Pioneering research from the University of South Australia has shown for the first time that drones can be used to detect human vital signs in war zones and natural disasters.
Under a collaborative agreement with the Defence Science and Technology (DST) Group, UniSA researchers have successfully trialled unmanned aerial vehicles to measure heart and respiratory rates using remote-sensing imaging systems, while hovering three metres from humans.
Video footage from the drones can detect changes in human skin tone and minute head movements to read vital signs, providing a low cost, accurate and convenient way to monitor heart rates without physical restrictions, researchers say.
The breakthrough could have many applications, including triaging disaster victims in earthquakes, detecting security and terrorism threats at airports, and remotely monitoring heart rates of premature babies in incubators.
Under the supervision of Professor Javaan Chahl, UniSA PhD students Ali Al-Naji and Asanka Perera carried out a number of experiments with 15 healthy individuals, ranging in age from 2-40 years, in both indoor and outdoor settings, and within close range of the drones.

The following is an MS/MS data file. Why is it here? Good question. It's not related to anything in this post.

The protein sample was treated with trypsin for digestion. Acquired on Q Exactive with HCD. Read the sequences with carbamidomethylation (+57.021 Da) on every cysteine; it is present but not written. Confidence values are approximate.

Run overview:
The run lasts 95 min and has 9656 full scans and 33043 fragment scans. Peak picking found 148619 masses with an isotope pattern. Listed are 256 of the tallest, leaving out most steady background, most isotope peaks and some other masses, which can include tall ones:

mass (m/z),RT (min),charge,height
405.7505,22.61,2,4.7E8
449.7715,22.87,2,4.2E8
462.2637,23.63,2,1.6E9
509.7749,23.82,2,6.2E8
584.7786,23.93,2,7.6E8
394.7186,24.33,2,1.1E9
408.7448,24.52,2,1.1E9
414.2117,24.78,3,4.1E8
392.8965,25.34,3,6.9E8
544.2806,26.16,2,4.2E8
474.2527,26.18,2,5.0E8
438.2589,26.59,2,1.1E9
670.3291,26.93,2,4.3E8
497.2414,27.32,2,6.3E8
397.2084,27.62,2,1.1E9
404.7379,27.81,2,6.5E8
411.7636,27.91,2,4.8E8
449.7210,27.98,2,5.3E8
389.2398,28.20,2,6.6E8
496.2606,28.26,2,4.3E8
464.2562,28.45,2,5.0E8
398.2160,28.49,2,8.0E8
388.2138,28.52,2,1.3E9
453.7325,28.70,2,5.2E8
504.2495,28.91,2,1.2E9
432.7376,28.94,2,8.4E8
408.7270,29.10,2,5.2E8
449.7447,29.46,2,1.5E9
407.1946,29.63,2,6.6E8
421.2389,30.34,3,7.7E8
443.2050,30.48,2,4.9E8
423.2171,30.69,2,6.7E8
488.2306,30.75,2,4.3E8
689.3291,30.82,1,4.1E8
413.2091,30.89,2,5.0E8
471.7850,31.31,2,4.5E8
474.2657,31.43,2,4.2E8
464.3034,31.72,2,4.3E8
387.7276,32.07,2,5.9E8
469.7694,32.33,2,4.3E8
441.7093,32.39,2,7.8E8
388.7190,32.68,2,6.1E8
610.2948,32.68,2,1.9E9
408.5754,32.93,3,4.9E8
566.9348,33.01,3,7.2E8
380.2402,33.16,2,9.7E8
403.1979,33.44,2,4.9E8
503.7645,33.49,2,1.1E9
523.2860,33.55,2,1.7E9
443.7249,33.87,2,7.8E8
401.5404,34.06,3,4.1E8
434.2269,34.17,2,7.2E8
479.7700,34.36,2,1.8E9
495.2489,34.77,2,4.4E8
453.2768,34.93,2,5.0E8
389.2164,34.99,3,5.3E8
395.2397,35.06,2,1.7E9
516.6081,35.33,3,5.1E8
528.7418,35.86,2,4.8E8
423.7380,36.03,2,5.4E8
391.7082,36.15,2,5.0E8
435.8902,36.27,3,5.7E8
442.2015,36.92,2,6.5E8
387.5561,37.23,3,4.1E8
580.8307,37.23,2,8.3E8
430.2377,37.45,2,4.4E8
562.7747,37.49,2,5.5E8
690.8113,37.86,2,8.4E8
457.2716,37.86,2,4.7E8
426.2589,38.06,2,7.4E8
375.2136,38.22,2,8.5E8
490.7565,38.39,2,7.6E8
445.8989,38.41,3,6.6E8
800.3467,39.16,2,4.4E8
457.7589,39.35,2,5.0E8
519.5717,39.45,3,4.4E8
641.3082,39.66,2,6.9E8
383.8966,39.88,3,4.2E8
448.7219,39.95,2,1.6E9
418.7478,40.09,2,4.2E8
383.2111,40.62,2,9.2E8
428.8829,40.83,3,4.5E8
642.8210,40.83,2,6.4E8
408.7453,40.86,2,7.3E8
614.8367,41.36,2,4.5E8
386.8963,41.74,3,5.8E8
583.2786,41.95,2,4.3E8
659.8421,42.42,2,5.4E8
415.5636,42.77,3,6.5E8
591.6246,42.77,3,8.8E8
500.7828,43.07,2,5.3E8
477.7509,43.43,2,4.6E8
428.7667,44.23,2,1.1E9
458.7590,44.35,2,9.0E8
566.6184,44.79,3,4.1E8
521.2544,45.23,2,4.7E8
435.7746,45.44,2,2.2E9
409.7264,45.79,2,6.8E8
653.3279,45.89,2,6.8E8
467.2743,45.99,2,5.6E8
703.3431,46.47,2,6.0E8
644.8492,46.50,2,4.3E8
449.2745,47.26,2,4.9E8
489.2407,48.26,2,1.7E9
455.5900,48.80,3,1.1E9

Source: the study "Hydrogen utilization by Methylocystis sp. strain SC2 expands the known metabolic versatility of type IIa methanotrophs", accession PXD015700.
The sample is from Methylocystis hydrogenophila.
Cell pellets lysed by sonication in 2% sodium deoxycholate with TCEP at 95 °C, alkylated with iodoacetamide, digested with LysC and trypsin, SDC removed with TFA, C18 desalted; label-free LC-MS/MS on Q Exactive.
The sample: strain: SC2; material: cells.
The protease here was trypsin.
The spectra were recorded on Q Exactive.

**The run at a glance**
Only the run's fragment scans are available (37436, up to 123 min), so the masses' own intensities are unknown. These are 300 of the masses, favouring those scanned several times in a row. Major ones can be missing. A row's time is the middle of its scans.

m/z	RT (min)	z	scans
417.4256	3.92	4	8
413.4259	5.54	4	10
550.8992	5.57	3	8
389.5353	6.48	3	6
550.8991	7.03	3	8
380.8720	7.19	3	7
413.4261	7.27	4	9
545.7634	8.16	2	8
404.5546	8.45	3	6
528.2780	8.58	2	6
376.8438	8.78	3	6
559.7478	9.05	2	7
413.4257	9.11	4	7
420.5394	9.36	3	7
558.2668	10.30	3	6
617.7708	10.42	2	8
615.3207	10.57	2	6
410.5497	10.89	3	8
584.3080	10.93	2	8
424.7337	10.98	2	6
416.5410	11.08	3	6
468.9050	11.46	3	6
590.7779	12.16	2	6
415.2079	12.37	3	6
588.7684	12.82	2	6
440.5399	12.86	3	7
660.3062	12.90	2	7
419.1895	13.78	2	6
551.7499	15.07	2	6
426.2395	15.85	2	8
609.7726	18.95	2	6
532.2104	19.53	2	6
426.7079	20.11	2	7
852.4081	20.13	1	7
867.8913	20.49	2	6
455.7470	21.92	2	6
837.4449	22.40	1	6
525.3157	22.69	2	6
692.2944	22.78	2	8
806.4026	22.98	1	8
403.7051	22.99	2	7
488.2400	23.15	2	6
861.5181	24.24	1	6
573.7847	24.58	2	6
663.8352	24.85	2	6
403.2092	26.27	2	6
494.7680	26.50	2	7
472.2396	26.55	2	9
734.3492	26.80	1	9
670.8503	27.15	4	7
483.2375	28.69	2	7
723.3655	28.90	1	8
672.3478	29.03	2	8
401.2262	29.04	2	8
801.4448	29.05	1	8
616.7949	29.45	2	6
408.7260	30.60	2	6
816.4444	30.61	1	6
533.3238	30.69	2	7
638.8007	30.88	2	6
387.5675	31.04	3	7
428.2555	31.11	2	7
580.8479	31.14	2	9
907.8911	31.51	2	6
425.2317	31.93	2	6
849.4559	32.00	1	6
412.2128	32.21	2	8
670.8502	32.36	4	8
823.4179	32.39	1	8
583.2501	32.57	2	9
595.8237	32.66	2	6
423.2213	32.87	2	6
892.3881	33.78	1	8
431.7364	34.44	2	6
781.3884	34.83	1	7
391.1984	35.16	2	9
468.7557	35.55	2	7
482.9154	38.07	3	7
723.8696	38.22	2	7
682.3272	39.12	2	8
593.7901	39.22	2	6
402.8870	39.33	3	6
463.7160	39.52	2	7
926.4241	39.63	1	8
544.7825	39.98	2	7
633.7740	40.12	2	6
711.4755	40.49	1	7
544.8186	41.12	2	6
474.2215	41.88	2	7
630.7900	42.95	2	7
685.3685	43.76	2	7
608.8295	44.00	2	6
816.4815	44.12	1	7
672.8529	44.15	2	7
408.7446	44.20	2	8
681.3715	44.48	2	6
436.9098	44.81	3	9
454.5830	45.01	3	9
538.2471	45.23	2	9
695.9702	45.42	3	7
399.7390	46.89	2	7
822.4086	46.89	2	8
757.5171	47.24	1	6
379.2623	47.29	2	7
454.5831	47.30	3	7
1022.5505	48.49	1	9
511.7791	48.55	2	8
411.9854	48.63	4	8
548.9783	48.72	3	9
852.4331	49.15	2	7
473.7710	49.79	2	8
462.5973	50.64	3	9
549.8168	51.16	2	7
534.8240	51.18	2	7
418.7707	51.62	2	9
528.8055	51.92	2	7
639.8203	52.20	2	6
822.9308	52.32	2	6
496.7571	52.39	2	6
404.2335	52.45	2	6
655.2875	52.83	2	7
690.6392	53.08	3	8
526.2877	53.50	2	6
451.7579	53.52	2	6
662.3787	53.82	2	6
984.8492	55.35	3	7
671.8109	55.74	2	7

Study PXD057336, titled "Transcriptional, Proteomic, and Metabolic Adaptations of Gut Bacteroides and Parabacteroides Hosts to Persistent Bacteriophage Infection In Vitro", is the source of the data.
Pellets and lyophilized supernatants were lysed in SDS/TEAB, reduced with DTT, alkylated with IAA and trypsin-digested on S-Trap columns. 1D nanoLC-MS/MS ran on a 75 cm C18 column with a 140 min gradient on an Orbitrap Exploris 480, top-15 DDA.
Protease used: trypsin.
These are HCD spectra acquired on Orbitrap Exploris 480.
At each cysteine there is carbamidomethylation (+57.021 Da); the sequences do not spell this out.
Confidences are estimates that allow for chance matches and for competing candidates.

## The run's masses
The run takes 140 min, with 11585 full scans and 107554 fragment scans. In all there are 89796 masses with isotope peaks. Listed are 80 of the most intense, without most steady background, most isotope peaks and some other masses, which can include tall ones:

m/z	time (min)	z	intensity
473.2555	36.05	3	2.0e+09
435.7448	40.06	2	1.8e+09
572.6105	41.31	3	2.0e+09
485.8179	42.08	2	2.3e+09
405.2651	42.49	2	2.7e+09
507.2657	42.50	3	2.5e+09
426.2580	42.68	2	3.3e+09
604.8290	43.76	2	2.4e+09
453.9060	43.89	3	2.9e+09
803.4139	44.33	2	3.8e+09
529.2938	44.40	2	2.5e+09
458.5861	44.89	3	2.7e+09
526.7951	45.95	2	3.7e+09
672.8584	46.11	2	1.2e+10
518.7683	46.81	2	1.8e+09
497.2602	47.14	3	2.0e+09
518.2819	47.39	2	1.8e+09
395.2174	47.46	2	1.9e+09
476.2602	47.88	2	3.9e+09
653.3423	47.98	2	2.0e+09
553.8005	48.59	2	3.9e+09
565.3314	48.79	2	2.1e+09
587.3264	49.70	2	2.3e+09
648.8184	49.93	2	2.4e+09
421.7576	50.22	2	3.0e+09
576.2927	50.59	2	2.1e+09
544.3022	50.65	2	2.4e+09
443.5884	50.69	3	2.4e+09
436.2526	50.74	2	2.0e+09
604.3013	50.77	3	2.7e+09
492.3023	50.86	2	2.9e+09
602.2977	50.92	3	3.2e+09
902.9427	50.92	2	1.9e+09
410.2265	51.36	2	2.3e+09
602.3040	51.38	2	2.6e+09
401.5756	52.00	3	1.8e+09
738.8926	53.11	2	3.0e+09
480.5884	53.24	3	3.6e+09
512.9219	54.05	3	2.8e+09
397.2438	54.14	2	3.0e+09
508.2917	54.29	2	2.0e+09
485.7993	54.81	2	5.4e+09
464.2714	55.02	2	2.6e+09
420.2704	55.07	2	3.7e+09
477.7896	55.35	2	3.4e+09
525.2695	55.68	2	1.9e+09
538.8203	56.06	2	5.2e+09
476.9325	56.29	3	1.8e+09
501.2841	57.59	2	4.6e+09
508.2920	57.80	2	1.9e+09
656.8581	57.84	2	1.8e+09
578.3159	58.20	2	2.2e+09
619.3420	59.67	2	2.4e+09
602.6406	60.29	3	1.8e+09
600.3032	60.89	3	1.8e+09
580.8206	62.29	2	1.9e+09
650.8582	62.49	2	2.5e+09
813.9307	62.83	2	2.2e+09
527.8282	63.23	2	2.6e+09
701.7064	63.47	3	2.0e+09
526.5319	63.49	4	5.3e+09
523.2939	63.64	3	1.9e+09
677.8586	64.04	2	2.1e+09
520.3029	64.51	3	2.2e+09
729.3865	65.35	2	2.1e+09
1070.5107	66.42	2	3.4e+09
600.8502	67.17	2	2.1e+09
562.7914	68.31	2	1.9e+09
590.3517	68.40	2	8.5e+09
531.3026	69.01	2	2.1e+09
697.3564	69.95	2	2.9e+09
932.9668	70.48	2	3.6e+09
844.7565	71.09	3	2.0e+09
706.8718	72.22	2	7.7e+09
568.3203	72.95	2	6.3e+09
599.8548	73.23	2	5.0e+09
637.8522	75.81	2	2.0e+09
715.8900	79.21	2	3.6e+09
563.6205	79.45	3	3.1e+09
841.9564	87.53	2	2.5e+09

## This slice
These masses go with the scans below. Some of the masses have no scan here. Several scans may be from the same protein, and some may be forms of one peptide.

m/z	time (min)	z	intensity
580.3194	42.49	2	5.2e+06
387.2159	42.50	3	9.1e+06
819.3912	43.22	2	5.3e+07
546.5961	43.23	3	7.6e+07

The results were as accurate as traditional contact methods – ECGs, pulse oximeters and respiratory belts – that are currently used to monitor vital signs.
“This is the first time that video from a hovering UAV has been used to measure cardiorespiratory signals,” Chahl says.
The experiments were performed within three metres of humans but researchers expect the drones to capture information at much greater distances once the technology is further developed.
The drones could help detect potential terrorists in public spaces, merely by measuring anomalies in their heart rates, according to Chahl, a Professor of Sensor Systems in UniSA’s School of Engineering.
“A person who is about to engage in violence will probably have anomalous behaviour and physiological signs.
“They might be highly agitated or unnaturally calm and in many cases they might be under the influence of drugs.
“There is a good chance that our system can detect these anomalies.”
In the developing world, expensive disposable electrodes could also be replaced with this technology to monitor vital signs remotely and eliminate the temptation to reuse the electrodes which can spread horrific skin infections between neonatal infants.
Aged care facilities may also benefit from the imaging systems which could be placed in strategic locations to monitor older people’s heart and breathing rates, Chahl adds.
“Obviously there are privacy and ethical issues around this technology that need to be resolved before it becomes common practice, but there is enormous potential to use machine vision systems to benefit society, particularly in the biomedical sphere.
“I expect we will be using this software in everyday life in the next decade.”